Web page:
For every quarter, the minions at the Bureau of Economic Analysis, release data that supports an accounting known as the National Income and Product Accounts (NIPA). NIPA data contains much data including the all-important GDP data.
Part of NIPA is Table 7.2.5.B., the Motor Vehicle Output table, which contains data about the state of automobile manufacturing and selling in the USA. Those with authority must believe that motor vehicle manufacturing and selling are such weighty matters when it comes to the economy that specific statistics must be gathered and collated regarding these activities.
From no one else on the Internet and likely worldwide can you get what I give you in these charts — the current dollar data fixed in True Dollars™. In chart after chart I have presented elsewhere in my work, once you see dollar data in True Dollars, you see how the charts exactly correlate with reality, with what Americans experience daily in their commercial living.
Academician economists rely upon an error-filled method of deflating current inflated prices using a base of past inflated prices. Anyone with good sense can see right away that method is wrong. Using previously inflated prices as the means to deflate current inflated prices fails to deflate anything.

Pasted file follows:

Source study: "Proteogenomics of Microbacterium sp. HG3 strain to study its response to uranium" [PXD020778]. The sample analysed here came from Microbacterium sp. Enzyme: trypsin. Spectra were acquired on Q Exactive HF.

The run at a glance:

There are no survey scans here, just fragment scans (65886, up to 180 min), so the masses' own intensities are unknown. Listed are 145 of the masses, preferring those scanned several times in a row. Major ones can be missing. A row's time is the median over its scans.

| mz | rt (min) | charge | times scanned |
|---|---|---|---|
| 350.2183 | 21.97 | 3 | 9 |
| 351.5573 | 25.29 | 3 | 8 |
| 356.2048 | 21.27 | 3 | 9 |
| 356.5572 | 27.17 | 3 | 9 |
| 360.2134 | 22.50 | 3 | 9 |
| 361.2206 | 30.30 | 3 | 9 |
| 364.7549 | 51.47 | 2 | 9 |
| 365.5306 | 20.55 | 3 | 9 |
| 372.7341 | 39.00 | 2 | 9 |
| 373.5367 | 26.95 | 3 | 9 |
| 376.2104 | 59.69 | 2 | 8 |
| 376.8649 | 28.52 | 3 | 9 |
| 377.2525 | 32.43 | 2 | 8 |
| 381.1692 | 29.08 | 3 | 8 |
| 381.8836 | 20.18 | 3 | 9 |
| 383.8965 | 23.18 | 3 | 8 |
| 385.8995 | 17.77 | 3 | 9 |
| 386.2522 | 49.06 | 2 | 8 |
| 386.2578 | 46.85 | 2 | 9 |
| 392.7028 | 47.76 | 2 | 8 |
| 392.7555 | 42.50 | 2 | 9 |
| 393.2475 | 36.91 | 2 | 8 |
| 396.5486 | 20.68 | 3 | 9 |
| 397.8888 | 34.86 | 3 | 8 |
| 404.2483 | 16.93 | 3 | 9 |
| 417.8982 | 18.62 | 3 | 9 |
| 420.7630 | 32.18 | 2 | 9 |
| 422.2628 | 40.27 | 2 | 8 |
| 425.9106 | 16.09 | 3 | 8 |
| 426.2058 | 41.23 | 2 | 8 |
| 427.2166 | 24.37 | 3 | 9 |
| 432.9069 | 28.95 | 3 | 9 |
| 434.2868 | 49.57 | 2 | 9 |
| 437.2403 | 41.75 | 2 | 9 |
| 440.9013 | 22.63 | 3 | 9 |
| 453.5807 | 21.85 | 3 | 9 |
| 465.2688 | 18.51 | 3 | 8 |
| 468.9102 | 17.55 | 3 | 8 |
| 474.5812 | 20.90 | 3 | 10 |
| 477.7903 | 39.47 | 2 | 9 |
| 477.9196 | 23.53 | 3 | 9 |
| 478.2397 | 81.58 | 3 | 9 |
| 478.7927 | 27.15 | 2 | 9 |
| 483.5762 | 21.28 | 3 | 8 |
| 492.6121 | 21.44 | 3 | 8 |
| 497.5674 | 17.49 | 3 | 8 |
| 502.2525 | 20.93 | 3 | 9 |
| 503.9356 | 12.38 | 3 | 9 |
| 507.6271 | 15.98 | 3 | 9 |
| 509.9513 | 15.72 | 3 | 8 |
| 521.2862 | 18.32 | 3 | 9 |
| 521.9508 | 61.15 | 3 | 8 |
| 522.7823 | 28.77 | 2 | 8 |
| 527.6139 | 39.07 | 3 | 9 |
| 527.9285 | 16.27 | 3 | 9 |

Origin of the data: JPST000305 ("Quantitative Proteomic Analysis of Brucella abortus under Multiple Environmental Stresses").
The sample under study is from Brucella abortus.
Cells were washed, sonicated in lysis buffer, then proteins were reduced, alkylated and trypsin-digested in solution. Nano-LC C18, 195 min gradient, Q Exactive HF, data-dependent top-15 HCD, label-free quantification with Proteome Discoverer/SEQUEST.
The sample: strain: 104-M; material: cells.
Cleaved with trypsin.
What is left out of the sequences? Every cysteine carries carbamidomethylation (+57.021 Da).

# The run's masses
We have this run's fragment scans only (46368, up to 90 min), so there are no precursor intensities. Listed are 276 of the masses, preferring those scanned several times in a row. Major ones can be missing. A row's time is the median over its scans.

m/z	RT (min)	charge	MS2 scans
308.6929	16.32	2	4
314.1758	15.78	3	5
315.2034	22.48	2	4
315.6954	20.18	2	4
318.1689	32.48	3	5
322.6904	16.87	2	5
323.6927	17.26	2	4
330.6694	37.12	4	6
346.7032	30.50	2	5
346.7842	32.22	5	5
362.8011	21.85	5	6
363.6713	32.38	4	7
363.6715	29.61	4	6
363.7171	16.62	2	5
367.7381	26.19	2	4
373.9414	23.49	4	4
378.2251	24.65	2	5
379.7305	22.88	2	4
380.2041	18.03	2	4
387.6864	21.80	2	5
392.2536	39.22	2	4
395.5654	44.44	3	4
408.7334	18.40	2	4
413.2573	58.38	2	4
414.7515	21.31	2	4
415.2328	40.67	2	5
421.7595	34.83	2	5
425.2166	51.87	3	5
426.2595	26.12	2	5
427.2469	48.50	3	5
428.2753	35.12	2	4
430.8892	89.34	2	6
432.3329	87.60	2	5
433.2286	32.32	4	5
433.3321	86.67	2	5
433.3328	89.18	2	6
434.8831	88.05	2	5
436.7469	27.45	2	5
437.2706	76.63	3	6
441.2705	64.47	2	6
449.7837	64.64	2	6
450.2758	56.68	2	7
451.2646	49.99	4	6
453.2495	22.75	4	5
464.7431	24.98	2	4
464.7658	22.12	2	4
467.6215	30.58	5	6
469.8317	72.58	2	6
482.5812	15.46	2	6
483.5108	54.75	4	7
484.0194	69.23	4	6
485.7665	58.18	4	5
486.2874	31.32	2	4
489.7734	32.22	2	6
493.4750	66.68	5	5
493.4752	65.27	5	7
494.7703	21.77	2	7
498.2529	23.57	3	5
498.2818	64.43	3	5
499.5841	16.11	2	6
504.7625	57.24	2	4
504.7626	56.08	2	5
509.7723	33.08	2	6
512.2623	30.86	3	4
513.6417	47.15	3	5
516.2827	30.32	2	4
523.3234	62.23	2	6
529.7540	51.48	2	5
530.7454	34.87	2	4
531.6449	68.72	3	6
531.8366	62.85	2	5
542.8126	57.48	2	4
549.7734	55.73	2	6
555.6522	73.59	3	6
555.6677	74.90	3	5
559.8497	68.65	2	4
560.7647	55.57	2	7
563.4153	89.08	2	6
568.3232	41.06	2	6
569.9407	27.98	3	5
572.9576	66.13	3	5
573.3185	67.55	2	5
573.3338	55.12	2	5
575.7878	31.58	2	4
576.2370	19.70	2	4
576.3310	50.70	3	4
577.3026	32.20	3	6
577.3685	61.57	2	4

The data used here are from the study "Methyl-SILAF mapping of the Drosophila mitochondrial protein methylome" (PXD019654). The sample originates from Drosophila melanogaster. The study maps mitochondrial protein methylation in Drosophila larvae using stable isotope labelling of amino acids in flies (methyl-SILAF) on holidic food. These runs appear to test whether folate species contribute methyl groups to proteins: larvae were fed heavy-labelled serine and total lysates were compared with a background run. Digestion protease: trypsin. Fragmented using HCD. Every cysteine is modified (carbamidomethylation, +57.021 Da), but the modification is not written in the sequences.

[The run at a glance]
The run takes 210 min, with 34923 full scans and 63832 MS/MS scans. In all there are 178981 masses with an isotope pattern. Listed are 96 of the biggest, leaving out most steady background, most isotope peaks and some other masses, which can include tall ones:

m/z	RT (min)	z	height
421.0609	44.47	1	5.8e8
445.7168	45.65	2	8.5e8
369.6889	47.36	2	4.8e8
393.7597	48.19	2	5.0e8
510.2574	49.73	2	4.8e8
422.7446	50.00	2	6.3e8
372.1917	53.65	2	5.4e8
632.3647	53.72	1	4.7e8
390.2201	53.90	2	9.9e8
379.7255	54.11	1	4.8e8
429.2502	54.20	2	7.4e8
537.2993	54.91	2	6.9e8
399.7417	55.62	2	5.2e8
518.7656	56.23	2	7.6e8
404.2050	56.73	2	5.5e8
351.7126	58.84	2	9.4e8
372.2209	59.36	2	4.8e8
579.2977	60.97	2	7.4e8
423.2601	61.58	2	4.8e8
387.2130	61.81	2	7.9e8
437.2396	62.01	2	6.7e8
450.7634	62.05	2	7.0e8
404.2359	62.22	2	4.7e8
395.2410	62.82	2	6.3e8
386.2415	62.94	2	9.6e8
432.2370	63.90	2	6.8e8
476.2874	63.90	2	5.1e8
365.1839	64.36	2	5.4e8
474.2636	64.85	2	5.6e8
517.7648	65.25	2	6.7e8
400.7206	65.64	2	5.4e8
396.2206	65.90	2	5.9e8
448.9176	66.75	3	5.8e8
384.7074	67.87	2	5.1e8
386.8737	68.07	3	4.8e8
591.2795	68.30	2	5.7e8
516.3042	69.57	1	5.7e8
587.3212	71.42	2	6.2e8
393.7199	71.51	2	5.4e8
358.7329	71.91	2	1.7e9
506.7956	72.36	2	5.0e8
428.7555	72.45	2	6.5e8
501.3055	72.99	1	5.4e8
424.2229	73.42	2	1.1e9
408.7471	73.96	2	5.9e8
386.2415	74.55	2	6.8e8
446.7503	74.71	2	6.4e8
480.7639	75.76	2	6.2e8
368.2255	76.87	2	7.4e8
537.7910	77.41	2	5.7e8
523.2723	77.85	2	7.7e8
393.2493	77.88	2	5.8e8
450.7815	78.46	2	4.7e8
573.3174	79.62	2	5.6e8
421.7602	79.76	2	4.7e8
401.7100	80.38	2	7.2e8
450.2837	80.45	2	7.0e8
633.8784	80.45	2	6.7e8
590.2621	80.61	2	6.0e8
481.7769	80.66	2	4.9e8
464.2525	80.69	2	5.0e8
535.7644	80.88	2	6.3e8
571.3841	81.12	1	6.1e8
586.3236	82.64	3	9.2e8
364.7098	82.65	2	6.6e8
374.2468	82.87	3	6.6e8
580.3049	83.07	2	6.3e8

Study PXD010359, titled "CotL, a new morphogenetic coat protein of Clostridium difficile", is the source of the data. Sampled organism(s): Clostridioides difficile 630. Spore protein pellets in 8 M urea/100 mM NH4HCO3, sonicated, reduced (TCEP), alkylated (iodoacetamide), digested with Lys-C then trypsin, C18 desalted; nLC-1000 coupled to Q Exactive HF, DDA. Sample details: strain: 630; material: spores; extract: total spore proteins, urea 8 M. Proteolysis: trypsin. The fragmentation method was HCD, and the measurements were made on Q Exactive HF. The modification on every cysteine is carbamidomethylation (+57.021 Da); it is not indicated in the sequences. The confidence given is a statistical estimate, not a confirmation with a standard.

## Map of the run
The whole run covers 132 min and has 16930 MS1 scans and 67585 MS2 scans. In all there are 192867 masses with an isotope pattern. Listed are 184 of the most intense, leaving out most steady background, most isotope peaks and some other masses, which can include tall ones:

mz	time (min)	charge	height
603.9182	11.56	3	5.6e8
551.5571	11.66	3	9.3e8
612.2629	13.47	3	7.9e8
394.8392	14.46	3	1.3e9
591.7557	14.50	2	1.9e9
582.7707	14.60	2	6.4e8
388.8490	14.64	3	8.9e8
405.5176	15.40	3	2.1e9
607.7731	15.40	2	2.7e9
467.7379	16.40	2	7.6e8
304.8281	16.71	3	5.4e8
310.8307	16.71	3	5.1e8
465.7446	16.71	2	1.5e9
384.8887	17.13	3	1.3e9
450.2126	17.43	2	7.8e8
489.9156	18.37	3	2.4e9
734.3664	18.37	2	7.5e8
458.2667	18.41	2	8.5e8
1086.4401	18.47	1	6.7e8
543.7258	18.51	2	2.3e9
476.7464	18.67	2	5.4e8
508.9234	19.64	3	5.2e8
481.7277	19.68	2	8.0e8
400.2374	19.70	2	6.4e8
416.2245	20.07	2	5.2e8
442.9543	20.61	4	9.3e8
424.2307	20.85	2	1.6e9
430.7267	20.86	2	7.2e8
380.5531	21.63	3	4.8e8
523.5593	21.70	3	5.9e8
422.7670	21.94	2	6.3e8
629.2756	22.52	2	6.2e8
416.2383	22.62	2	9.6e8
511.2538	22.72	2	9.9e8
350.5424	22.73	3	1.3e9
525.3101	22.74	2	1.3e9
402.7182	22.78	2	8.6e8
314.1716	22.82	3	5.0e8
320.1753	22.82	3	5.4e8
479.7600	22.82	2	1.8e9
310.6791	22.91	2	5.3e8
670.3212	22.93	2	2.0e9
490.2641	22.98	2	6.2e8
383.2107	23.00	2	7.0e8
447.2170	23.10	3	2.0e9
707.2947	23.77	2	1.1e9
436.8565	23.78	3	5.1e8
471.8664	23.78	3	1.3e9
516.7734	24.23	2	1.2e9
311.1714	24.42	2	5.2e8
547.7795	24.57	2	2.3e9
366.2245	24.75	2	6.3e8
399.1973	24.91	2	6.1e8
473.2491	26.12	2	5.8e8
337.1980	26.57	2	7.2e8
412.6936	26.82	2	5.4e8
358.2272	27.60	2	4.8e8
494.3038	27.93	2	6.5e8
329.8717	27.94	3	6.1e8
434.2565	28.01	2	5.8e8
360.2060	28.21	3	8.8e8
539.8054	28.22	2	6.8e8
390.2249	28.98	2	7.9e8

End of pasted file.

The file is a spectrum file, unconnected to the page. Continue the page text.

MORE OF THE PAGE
While I have access to 45 charts generated from the NIPA Motor Vehicle Output data, I shall share with you a few of the key ones. Using my charts you can tell exactly where the economy has been and where it is going.
First up is the master chart, the Motor Vehicle Total Output chart.
Even before the September 11, 2001, calamity that brought down the Twin Towers, the economy was in decline. The foregoing chart shows that and corresponds with the GDP chart.
The sum of automobile output is down -10% from Q1 1959!
Americans haven't seen lows in final sales of motor vehicles since 1970.
Private fixed investment in new trucks is down -43.5% from the all-time peak hit Q3 1999. That said, it's up 77% from the Q4 2008 bottom.
After the dead cat bounce to Q3 2010, final sales of motor vehicles to those residing in the USA continues to fall, having fallen -12.8% since.
The sum of domestic output of new cars is -25.1% below the Q1 1959 sum!
And here come the charts that shock the mind.
Personal spending on autos is down -71% from the Q3 1998 all-time peak. Americans spend as much on cars today as Americans did in 1959!
Personal spending on trucks is down -55.8 from the Q3 2001 peak.
And here is a huge eye-opener. On a per capita basis, Americans, 16 and older, spend -15.6% less on cars than Americans did in the beginning of 1959.
Elsewhere I have written how Quantitative Easing has wrecked the return to extant capital and was causal for a crazed amount of true unemployment. As well, as long as legislators of Congress pursue a policy of working-age immigration double-digit growth rates, enterprises will be hard pressed to gain increasing returns to capital. Merely, they will employ more workers at ever lower wages.